1. re: Dick Campbell

            Wasn't trying to reprove at ALL, Dick...just help readers-along find the best chow. And my choices, too, will eventually disintegrate into unsavoriness (both Sylvia's and Pink Teacup were great once...a long time ago). We've got to all be on our toes for good places, as the old ones invevitably fall victim to entropy...

          2. re: Jim Leff

            Jim, is Gaither's still up and running? I went out there last fall with a couple transplanted southerners, on your advice. The bar next door was open but the takeout biz seemed shuttered. Hard to tell if it was an exception or if it's truly gone, but I've driven by more recently and saw no signs of life. This was a Friday night, too, around 8pm, so you'd think they'd try to open up.

            In despair, we went down the road to Carolina Country Kitchen, which was just dreadful. Ugh. I don't even want to think about it.

            1. re: pete wells

              The good news is they're back open. The bad news is that they're advertising West Indian fare. So it's apparently a whole different thing.

              yep, Carolina Kitchen's food is completely, utterly inert. I can't believe food writers still write it up. But you had another choice from my book just a couple blocks from Gaithers: Soul Food Kitchen. Sorry you missed it! Also, simply chowhounding around in that nabe will reliably bring happy results.

            2. re: Jim Leff

              I love soul food, and was virtually raised on it. I haven't been to many restaurants in NYC that serve it yet (just moved here last year), but Soul Fixin's in really really good. That said, I find the food at its best if its been freshly prepared (sometimes it sits around). The service is more often than not very friendly. Usually, I get the fried catfish, which is always made to order. It's just incredible....I've already converted a friend who is a confirmed catfish hater to loving it.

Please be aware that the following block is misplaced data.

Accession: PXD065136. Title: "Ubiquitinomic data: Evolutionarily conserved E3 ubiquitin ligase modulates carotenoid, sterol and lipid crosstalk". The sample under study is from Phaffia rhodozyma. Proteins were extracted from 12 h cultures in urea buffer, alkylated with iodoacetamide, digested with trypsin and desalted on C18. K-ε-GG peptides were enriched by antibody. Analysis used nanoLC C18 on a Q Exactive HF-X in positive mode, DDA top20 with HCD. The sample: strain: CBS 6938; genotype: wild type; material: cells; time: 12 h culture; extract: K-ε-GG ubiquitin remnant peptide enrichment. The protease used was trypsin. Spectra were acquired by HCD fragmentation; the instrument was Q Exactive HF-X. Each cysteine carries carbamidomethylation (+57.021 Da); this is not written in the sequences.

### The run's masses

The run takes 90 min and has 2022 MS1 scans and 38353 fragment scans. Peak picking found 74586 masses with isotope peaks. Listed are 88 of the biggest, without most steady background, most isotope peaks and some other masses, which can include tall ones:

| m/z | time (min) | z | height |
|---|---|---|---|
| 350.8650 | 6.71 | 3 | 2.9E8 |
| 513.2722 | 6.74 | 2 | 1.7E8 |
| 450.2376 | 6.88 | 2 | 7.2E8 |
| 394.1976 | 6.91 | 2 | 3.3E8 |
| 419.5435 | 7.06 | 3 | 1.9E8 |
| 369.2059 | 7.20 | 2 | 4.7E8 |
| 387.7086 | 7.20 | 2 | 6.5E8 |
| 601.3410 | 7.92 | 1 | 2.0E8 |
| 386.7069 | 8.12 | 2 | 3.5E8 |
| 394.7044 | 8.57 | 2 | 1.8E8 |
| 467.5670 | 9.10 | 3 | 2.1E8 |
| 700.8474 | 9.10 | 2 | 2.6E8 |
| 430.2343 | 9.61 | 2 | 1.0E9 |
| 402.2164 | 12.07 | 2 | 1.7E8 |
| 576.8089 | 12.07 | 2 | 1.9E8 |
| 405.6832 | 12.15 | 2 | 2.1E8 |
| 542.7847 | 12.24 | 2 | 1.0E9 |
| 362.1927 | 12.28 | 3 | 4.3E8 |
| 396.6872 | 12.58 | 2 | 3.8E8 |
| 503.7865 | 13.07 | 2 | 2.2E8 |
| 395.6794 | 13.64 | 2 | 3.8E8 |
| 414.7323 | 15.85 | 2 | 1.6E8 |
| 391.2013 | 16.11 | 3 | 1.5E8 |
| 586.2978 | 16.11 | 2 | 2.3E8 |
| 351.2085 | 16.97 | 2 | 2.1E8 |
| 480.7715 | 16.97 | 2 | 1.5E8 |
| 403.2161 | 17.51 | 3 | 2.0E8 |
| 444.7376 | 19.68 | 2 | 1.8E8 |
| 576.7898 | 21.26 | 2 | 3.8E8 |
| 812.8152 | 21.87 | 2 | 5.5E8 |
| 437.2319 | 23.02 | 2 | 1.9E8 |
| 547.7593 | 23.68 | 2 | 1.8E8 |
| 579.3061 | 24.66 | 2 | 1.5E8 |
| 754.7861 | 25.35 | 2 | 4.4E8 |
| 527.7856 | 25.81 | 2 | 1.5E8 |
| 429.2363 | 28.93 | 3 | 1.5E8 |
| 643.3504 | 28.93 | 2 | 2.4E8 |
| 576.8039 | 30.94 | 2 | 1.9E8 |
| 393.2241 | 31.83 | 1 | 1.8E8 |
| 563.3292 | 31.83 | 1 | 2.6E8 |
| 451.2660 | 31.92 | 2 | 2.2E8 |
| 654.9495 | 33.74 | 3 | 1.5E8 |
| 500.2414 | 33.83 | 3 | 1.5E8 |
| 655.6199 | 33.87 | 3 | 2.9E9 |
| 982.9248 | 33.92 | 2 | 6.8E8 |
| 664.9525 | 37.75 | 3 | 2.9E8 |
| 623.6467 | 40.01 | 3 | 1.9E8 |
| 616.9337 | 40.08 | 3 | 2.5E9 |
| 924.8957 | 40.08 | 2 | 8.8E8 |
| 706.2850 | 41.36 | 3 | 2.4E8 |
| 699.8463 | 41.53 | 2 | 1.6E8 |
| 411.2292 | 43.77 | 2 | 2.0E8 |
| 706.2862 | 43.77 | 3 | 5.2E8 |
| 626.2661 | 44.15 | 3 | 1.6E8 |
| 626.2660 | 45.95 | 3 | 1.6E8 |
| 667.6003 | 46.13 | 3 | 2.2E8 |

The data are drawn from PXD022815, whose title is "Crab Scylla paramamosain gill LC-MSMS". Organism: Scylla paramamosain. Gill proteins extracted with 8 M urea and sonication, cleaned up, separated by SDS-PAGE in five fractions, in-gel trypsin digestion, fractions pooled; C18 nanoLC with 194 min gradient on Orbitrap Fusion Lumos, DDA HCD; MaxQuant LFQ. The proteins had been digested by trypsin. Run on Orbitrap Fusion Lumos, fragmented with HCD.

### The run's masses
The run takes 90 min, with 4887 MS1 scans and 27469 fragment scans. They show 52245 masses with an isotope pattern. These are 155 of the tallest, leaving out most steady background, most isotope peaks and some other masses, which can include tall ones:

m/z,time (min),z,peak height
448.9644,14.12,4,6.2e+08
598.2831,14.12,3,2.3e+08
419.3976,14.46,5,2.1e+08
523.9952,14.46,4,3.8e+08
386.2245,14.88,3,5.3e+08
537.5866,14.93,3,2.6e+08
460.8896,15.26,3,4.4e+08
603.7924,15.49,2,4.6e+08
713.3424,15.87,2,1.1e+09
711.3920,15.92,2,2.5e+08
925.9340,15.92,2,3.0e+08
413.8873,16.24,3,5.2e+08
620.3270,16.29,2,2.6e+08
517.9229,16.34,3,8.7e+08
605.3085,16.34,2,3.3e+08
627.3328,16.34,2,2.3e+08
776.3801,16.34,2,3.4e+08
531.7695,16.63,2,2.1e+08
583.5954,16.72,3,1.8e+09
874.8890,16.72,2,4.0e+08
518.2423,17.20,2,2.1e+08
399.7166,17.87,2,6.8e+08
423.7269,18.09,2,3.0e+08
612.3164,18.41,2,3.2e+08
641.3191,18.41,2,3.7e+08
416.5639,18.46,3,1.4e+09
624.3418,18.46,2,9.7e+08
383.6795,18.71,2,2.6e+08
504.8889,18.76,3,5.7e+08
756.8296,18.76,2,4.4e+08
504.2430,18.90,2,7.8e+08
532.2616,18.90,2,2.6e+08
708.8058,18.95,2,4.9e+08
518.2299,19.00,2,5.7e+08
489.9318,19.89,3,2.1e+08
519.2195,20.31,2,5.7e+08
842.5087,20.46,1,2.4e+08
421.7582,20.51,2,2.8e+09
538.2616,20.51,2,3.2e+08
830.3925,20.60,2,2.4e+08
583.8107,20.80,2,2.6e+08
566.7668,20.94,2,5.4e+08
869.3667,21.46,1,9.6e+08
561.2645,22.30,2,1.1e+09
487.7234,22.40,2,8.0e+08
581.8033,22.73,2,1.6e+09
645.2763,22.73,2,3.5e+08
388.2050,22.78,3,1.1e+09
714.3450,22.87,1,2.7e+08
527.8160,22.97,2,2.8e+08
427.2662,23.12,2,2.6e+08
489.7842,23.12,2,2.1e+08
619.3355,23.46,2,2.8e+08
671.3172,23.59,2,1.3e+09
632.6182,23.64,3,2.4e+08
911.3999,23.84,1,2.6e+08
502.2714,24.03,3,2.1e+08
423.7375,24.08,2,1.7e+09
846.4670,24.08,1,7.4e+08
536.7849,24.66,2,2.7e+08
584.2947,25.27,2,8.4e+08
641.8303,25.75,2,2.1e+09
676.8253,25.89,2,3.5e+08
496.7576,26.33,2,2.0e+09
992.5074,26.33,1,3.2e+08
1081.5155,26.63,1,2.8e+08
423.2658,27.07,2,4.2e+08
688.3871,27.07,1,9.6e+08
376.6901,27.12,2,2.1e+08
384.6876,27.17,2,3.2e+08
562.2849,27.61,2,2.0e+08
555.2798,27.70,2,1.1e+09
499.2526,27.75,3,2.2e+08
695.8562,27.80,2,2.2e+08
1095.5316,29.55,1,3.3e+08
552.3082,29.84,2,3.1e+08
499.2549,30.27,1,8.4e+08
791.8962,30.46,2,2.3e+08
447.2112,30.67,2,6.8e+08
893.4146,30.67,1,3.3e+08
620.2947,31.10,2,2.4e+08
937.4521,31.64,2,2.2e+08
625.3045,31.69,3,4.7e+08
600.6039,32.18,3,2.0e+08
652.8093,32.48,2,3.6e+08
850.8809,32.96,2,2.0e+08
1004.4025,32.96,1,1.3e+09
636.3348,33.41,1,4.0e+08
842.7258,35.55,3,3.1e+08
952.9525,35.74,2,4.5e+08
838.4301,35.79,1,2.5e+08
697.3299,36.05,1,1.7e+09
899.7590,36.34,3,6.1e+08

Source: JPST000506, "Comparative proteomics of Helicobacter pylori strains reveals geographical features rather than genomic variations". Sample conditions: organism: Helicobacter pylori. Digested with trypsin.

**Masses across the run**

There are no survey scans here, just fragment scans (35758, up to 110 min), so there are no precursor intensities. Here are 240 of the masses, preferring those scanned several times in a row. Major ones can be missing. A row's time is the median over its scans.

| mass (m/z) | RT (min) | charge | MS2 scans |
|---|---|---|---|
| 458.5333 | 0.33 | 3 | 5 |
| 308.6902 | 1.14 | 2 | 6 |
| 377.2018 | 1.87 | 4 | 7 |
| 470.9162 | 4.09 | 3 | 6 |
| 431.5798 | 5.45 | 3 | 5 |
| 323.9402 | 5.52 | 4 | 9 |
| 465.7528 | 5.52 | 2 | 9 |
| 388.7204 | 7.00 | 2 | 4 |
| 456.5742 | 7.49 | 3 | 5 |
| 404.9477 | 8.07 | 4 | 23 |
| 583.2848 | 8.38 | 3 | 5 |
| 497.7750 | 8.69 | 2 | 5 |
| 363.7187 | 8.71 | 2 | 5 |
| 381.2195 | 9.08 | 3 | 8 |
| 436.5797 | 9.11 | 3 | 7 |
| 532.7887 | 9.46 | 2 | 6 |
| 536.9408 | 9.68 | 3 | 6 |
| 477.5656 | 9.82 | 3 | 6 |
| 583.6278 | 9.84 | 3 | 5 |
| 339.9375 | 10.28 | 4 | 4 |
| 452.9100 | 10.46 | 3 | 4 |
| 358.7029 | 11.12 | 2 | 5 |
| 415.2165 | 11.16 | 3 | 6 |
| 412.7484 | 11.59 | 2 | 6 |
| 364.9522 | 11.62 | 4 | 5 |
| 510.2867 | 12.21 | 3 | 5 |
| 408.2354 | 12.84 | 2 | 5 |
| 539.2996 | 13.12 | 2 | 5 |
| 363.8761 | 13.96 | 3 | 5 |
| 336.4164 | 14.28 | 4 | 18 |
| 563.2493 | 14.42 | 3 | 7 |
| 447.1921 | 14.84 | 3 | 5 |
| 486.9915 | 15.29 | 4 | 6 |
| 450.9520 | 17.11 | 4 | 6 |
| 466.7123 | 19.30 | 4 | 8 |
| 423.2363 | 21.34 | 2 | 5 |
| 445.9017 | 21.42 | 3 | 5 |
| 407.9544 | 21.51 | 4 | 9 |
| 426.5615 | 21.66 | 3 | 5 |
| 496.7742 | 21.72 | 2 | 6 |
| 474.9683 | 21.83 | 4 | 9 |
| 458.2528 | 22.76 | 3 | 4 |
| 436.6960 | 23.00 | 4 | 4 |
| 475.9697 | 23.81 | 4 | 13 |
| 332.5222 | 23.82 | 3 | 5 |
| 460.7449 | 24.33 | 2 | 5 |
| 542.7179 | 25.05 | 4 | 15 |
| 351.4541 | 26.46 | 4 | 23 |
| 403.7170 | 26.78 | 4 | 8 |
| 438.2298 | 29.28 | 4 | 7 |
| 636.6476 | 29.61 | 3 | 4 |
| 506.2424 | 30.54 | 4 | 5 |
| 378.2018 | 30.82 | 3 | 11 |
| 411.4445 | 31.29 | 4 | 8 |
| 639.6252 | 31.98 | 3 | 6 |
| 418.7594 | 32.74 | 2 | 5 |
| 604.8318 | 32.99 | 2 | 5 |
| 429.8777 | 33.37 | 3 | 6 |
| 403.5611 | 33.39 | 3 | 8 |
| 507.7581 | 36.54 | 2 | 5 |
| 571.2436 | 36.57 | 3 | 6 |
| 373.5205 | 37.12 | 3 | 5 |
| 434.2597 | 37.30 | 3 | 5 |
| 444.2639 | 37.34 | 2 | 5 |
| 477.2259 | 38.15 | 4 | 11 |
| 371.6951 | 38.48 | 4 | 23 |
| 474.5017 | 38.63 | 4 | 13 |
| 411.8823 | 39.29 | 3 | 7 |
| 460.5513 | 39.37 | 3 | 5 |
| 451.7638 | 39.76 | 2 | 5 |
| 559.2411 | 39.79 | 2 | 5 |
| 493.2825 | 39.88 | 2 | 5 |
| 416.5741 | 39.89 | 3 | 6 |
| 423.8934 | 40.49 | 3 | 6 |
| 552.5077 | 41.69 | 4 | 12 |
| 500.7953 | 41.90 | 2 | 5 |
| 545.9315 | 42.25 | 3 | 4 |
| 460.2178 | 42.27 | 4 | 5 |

1. re: Aaron J

                Their fried catfish is the only fried fish I've ever eaten in NYC that recalls the best I've had in New Orleans. And that's high praise!

                As you say, stuff can be uneven (though never bad). The fried chicken is just ok, the ribs are not smoked (and those, of course, are the dishes most midtown customers order, hence the place's relatively unlofty esteem). One of the most common food mistakes people make is confusing soul food with barbecue. They're completely separate things, and the twain rarely meet (at equal quality) in one place.

                Have you tried the iced tea or lemonade? They're just unbelievable. Soooo smooth. Sweet though, but properly so.

              2. re: Jim Leff

                And I don't mean to be too patriotic about my own neighborhood, but it makes sense that the soul food is best where the residents have it more often. There's always a line outside Amy Ruth's, and I do agree that they're quite better than Sylvia's, but whenever I have a craving, I think M&G over on 125th and Morningside is almost as good, without the pretence and the prices.

                1. re: Jim Leff

                  I see this is a really old thread, but to give an updated recommendation of Soul Fixins-- I went there a few nights ago and loved it!-- The bbq chicken and chicken and dumplings namely. Mac and cheese a little bland but everything else was delish. didn't try the fried chicken.